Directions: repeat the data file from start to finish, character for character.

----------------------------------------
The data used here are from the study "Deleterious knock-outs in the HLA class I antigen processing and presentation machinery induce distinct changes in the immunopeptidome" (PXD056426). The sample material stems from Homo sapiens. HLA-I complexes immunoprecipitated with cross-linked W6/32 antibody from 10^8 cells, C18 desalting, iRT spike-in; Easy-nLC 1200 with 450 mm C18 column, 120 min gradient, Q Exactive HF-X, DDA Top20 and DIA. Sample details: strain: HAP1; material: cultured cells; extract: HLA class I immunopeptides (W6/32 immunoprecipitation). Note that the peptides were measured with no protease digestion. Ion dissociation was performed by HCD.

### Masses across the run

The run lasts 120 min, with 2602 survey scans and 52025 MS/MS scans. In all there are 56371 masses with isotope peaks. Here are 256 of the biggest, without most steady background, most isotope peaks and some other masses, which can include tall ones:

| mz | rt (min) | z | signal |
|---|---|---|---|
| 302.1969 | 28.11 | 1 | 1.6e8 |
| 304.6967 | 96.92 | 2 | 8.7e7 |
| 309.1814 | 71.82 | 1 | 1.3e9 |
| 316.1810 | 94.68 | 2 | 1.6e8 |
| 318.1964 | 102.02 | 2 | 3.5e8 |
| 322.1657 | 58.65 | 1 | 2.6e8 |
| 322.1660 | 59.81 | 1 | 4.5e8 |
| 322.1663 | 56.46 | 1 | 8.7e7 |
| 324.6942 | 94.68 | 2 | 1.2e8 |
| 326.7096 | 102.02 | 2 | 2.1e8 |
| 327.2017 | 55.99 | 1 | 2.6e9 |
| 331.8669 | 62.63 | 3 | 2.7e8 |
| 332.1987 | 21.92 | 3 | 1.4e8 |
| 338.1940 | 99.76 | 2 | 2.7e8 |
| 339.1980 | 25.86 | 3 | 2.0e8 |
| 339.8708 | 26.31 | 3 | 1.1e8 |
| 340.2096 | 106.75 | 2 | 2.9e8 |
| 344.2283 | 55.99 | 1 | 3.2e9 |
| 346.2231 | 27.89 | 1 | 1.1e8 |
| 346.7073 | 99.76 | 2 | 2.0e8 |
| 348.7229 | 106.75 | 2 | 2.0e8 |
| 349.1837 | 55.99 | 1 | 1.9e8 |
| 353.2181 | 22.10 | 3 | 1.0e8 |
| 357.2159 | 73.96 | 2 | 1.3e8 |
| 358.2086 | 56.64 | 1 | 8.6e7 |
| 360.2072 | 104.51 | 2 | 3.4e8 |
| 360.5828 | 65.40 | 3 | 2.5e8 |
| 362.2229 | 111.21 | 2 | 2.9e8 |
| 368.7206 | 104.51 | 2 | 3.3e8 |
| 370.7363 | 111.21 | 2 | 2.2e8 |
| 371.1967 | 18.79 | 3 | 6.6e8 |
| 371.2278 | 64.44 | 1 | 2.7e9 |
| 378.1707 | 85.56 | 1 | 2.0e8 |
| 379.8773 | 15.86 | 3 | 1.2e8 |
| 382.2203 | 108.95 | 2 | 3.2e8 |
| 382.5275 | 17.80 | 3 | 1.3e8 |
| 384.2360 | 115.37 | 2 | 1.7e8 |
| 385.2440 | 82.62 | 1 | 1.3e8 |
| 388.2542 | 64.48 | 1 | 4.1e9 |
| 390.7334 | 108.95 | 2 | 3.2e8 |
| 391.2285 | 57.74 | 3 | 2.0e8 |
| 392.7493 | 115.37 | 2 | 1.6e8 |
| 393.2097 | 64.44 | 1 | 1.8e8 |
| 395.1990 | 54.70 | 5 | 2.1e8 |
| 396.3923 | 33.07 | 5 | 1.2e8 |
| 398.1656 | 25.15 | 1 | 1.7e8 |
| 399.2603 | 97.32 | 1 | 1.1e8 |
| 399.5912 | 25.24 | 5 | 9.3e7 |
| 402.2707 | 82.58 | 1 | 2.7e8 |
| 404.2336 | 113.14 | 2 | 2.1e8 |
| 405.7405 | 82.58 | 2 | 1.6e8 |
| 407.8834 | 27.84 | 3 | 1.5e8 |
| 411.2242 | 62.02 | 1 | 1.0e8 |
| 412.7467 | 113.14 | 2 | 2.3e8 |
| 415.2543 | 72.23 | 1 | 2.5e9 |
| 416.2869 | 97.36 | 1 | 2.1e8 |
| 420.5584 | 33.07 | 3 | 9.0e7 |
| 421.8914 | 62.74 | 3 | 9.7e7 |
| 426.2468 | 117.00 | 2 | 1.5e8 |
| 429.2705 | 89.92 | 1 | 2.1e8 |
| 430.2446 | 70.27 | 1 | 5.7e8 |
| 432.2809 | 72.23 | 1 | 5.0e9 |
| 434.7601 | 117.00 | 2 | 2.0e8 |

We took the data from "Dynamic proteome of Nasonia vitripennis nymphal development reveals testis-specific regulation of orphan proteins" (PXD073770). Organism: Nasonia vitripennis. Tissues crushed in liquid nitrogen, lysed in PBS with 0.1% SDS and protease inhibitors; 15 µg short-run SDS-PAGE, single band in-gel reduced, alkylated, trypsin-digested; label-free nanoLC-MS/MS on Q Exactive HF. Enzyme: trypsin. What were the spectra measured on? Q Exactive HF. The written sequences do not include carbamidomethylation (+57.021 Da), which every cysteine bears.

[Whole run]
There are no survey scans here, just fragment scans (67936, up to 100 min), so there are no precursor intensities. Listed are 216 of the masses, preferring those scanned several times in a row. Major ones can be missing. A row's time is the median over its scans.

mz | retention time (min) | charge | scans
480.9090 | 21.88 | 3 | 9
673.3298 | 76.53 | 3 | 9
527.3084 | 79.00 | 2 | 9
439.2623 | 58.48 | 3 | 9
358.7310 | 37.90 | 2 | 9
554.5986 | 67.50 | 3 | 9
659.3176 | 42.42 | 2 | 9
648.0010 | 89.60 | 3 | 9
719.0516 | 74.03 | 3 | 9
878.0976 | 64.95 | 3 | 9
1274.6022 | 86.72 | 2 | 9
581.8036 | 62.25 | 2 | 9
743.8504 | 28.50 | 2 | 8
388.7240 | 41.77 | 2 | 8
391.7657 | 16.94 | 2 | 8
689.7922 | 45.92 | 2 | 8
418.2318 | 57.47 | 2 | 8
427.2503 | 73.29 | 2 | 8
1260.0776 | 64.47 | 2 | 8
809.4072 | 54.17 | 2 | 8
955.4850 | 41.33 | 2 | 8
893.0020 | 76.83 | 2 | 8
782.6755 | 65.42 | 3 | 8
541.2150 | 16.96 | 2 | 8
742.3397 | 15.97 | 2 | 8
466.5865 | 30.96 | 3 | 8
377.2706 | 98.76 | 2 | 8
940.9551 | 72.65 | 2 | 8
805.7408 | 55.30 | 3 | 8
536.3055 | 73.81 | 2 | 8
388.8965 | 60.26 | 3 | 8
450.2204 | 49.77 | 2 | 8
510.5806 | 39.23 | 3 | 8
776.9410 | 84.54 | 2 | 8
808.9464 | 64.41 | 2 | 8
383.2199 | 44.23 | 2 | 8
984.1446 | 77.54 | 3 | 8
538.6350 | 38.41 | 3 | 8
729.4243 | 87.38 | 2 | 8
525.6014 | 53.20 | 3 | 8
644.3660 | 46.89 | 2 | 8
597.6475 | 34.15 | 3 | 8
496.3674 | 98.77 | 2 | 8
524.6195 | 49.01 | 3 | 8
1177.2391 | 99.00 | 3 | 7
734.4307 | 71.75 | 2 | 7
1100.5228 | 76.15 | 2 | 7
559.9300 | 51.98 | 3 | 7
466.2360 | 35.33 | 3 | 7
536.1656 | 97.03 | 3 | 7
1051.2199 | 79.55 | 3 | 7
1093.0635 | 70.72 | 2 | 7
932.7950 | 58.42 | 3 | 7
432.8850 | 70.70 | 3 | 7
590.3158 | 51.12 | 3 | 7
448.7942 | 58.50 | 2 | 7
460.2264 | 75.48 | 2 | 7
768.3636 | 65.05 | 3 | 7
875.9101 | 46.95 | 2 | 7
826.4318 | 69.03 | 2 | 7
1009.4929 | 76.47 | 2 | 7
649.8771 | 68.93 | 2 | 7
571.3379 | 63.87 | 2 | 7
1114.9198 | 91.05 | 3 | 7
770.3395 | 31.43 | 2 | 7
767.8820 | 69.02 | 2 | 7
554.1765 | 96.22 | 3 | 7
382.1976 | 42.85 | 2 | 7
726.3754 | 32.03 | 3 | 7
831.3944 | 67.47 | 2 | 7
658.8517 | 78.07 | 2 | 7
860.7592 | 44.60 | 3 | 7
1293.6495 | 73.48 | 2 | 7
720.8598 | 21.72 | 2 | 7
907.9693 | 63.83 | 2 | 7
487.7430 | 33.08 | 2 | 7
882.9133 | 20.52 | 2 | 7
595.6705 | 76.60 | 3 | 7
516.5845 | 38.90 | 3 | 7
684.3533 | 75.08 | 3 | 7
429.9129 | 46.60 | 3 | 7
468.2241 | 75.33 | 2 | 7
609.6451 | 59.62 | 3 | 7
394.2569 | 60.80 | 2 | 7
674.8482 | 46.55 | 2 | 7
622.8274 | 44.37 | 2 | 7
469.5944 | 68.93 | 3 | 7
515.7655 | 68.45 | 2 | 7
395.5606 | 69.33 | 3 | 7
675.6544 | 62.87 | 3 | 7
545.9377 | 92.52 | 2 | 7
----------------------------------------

The data used here are from the study "Deleterious knock-outs in the HLA class I antigen processing and presentation machinery induce distinct changes in the immunopeptidome" (PXD056426). The sample material stems from Homo sapiens. HLA-I complexes immunoprecipitated with cross-linked W6/32 antibody from 10^8 cells, C18 desalting, iRT spike-in; Easy-nLC 1200 with 450 mm C18 column, 120 min gradient, Q Exactive HF-X, DDA Top20 and DIA. Sample details: strain: HAP1; material: cultured cells; extract: HLA class I immunopeptides (W6/32 immunoprecipitation). Note that the peptides were measured with no protease digestion. Ion dissociation was performed by HCD.

### Masses across the run

The run lasts 120 min, with 2602 survey scans and 52025 MS/MS scans. In all there are 56371 masses with isotope peaks. Here are 256 of the biggest, without most steady background, most isotope peaks and some other masses, which can include tall ones:

| mz | rt (min) | z | signal |
|---|---|---|---|
| 302.1969 | 28.11 | 1 | 1.6e8 |
| 304.6967 | 96.92 | 2 | 8.7e7 |
| 309.1814 | 71.82 | 1 | 1.3e9 |
| 316.1810 | 94.68 | 2 | 1.6e8 |
| 318.1964 | 102.02 | 2 | 3.5e8 |
| 322.1657 | 58.65 | 1 | 2.6e8 |
| 322.1660 | 59.81 | 1 | 4.5e8 |
| 322.1663 | 56.46 | 1 | 8.7e7 |
| 324.6942 | 94.68 | 2 | 1.2e8 |
| 326.7096 | 102.02 | 2 | 2.1e8 |
| 327.2017 | 55.99 | 1 | 2.6e9 |
| 331.8669 | 62.63 | 3 | 2.7e8 |
| 332.1987 | 21.92 | 3 | 1.4e8 |
| 338.1940 | 99.76 | 2 | 2.7e8 |
| 339.1980 | 25.86 | 3 | 2.0e8 |
| 339.8708 | 26.31 | 3 | 1.1e8 |
| 340.2096 | 106.75 | 2 | 2.9e8 |
| 344.2283 | 55.99 | 1 | 3.2e9 |
| 346.2231 | 27.89 | 1 | 1.1e8 |
| 346.7073 | 99.76 | 2 | 2.0e8 |
| 348.7229 | 106.75 | 2 | 2.0e8 |
| 349.1837 | 55.99 | 1 | 1.9e8 |
| 353.2181 | 22.10 | 3 | 1.0e8 |
| 357.2159 | 73.96 | 2 | 1.3e8 |
| 358.2086 | 56.64 | 1 | 8.6e7 |
| 360.2072 | 104.51 | 2 | 3.4e8 |
| 360.5828 | 65.40 | 3 | 2.5e8 |
| 362.2229 | 111.21 | 2 | 2.9e8 |
| 368.7206 | 104.51 | 2 | 3.3e8 |
| 370.7363 | 111.21 | 2 | 2.2e8 |
| 371.1967 | 18.79 | 3 | 6.6e8 |
| 371.2278 | 64.44 | 1 | 2.7e9 |
| 378.1707 | 85.56 | 1 | 2.0e8 |
| 379.8773 | 15.86 | 3 | 1.2e8 |
| 382.2203 | 108.95 | 2 | 3.2e8 |
| 382.5275 | 17.80 | 3 | 1.3e8 |
| 384.2360 | 115.37 | 2 | 1.7e8 |
| 385.2440 | 82.62 | 1 | 1.3e8 |
| 388.2542 | 64.48 | 1 | 4.1e9 |
| 390.7334 | 108.95 | 2 | 3.2e8 |
| 391.2285 | 57.74 | 3 | 2.0e8 |
| 392.7493 | 115.37 | 2 | 1.6e8 |
| 393.2097 | 64.44 | 1 | 1.8e8 |
| 395.1990 | 54.70 | 5 | 2.1e8 |
| 396.3923 | 33.07 | 5 | 1.2e8 |
| 398.1656 | 25.15 | 1 | 1.7e8 |
| 399.2603 | 97.32 | 1 | 1.1e8 |
| 399.5912 | 25.24 | 5 | 9.3e7 |
| 402.2707 | 82.58 | 1 | 2.7e8 |
| 404.2336 | 113.14 | 2 | 2.1e8 |
| 405.7405 | 82.58 | 2 | 1.6e8 |
| 407.8834 | 27.84 | 3 | 1.5e8 |
| 411.2242 | 62.02 | 1 | 1.0e8 |
| 412.7467 | 113.14 | 2 | 2.3e8 |
| 415.2543 | 72.23 | 1 | 2.5e9 |
| 416.2869 | 97.36 | 1 | 2.1e8 |
| 420.5584 | 33.07 | 3 | 9.0e7 |
| 421.8914 | 62.74 | 3 | 9.7e7 |
| 426.2468 | 117.00 | 2 | 1.5e8 |
| 429.2705 | 89.92 | 1 | 2.1e8 |
| 430.2446 | 70.27 | 1 | 5.7e8 |
| 432.2809 | 72.23 | 1 | 5.0e9 |
| 434.7601 | 117.00 | 2 | 2.0e8 |

We took the data from "Dynamic proteome of Nasonia vitripennis nymphal development reveals testis-specific regulation of orphan proteins" (PXD073770). Organism: Nasonia vitripennis. Tissues crushed in liquid nitrogen, lysed in PBS with 0.1% SDS and protease inhibitors; 15 µg short-run SDS-PAGE, single band in-gel reduced, alkylated, trypsin-digested; label-free nanoLC-MS/MS on Q Exactive HF. Enzyme: trypsin. What were the spectra measured on? Q Exactive HF. The written sequences do not include carbamidomethylation (+57.021 Da), which every cysteine bears.

[Whole run]
There are no survey scans here, just fragment scans (67936, up to 100 min), so there are no precursor intensities. Listed are 216 of the masses, preferring those scanned several times in a row. Major ones can be missing. A row's time is the median over its scans.

mz | retention time (min) | charge | scans
480.9090 | 21.88 | 3 | 9
673.3298 | 76.53 | 3 | 9
527.3084 | 79.00 | 2 | 9
439.2623 | 58.48 | 3 | 9
358.7310 | 37.90 | 2 | 9
554.5986 | 67.50 | 3 | 9
659.3176 | 42.42 | 2 | 9
648.0010 | 89.60 | 3 | 9
719.0516 | 74.03 | 3 | 9
878.0976 | 64.95 | 3 | 9
1274.6022 | 86.72 | 2 | 9
581.8036 | 62.25 | 2 | 9
743.8504 | 28.50 | 2 | 8
388.7240 | 41.77 | 2 | 8
391.7657 | 16.94 | 2 | 8
689.7922 | 45.92 | 2 | 8
418.2318 | 57.47 | 2 | 8
427.2503 | 73.29 | 2 | 8
1260.0776 | 64.47 | 2 | 8
809.4072 | 54.17 | 2 | 8
955.4850 | 41.33 | 2 | 8
893.0020 | 76.83 | 2 | 8
782.6755 | 65.42 | 3 | 8
541.2150 | 16.96 | 2 | 8
742.3397 | 15.97 | 2 | 8
466.5865 | 30.96 | 3 | 8
377.2706 | 98.76 | 2 | 8
940.9551 | 72.65 | 2 | 8
805.7408 | 55.30 | 3 | 8
536.3055 | 73.81 | 2 | 8
388.8965 | 60.26 | 3 | 8
450.2204 | 49.77 | 2 | 8
510.5806 | 39.23 | 3 | 8
776.9410 | 84.54 | 2 | 8
808.9464 | 64.41 | 2 | 8
383.2199 | 44.23 | 2 | 8
984.1446 | 77.54 | 3 | 8
538.6350 | 38.41 | 3 | 8
729.4243 | 87.38 | 2 | 8
525.6014 | 53.20 | 3 | 8
644.3660 | 46.89 | 2 | 8
597.6475 | 34.15 | 3 | 8
496.3674 | 98.77 | 2 | 8
524.6195 | 49.01 | 3 | 8
1177.2391 | 99.00 | 3 | 7
734.4307 | 71.75 | 2 | 7
1100.5228 | 76.15 | 2 | 7
559.9300 | 51.98 | 3 | 7
466.2360 | 35.33 | 3 | 7
536.1656 | 97.03 | 3 | 7
1051.2199 | 79.55 | 3 | 7
1093.0635 | 70.72 | 2 | 7
932.7950 | 58.42 | 3 | 7
432.8850 | 70.70 | 3 | 7
590.3158 | 51.12 | 3 | 7
448.7942 | 58.50 | 2 | 7
460.2264 | 75.48 | 2 | 7
768.3636 | 65.05 | 3 | 7
875.9101 | 46.95 | 2 | 7
826.4318 | 69.03 | 2 | 7
1009.4929 | 76.47 | 2 | 7
649.8771 | 68.93 | 2 | 7
571.3379 | 63.87 | 2 | 7
1114.9198 | 91.05 | 3 | 7
770.3395 | 31.43 | 2 | 7
767.8820 | 69.02 | 2 | 7
554.1765 | 96.22 | 3 | 7
382.1976 | 42.85 | 2 | 7
726.3754 | 32.03 | 3 | 7
831.3944 | 67.47 | 2 | 7
658.8517 | 78.07 | 2 | 7
860.7592 | 44.60 | 3 | 7
1293.6495 | 73.48 | 2 | 7
720.8598 | 21.72 | 2 | 7
907.9693 | 63.83 | 2 | 7
487.7430 | 33.08 | 2 | 7
882.9133 | 20.52 | 2 | 7
595.6705 | 76.60 | 3 | 7
516.5845 | 38.90 | 3 | 7
684.3533 | 75.08 | 3 | 7
429.9129 | 46.60 | 3 | 7
468.2241 | 75.33 | 2 | 7
609.6451 | 59.62 | 3 | 7
394.2569 | 60.80 | 2 | 7
674.8482 | 46.55 | 2 | 7
622.8274 | 44.37 | 2 | 7
469.5944 | 68.93 | 3 | 7
515.7655 | 68.45 | 2 | 7
395.5606 | 69.33 | 3 | 7
675.6544 | 62.87 | 3 | 7
545.9377 | 92.52 | 2 | 7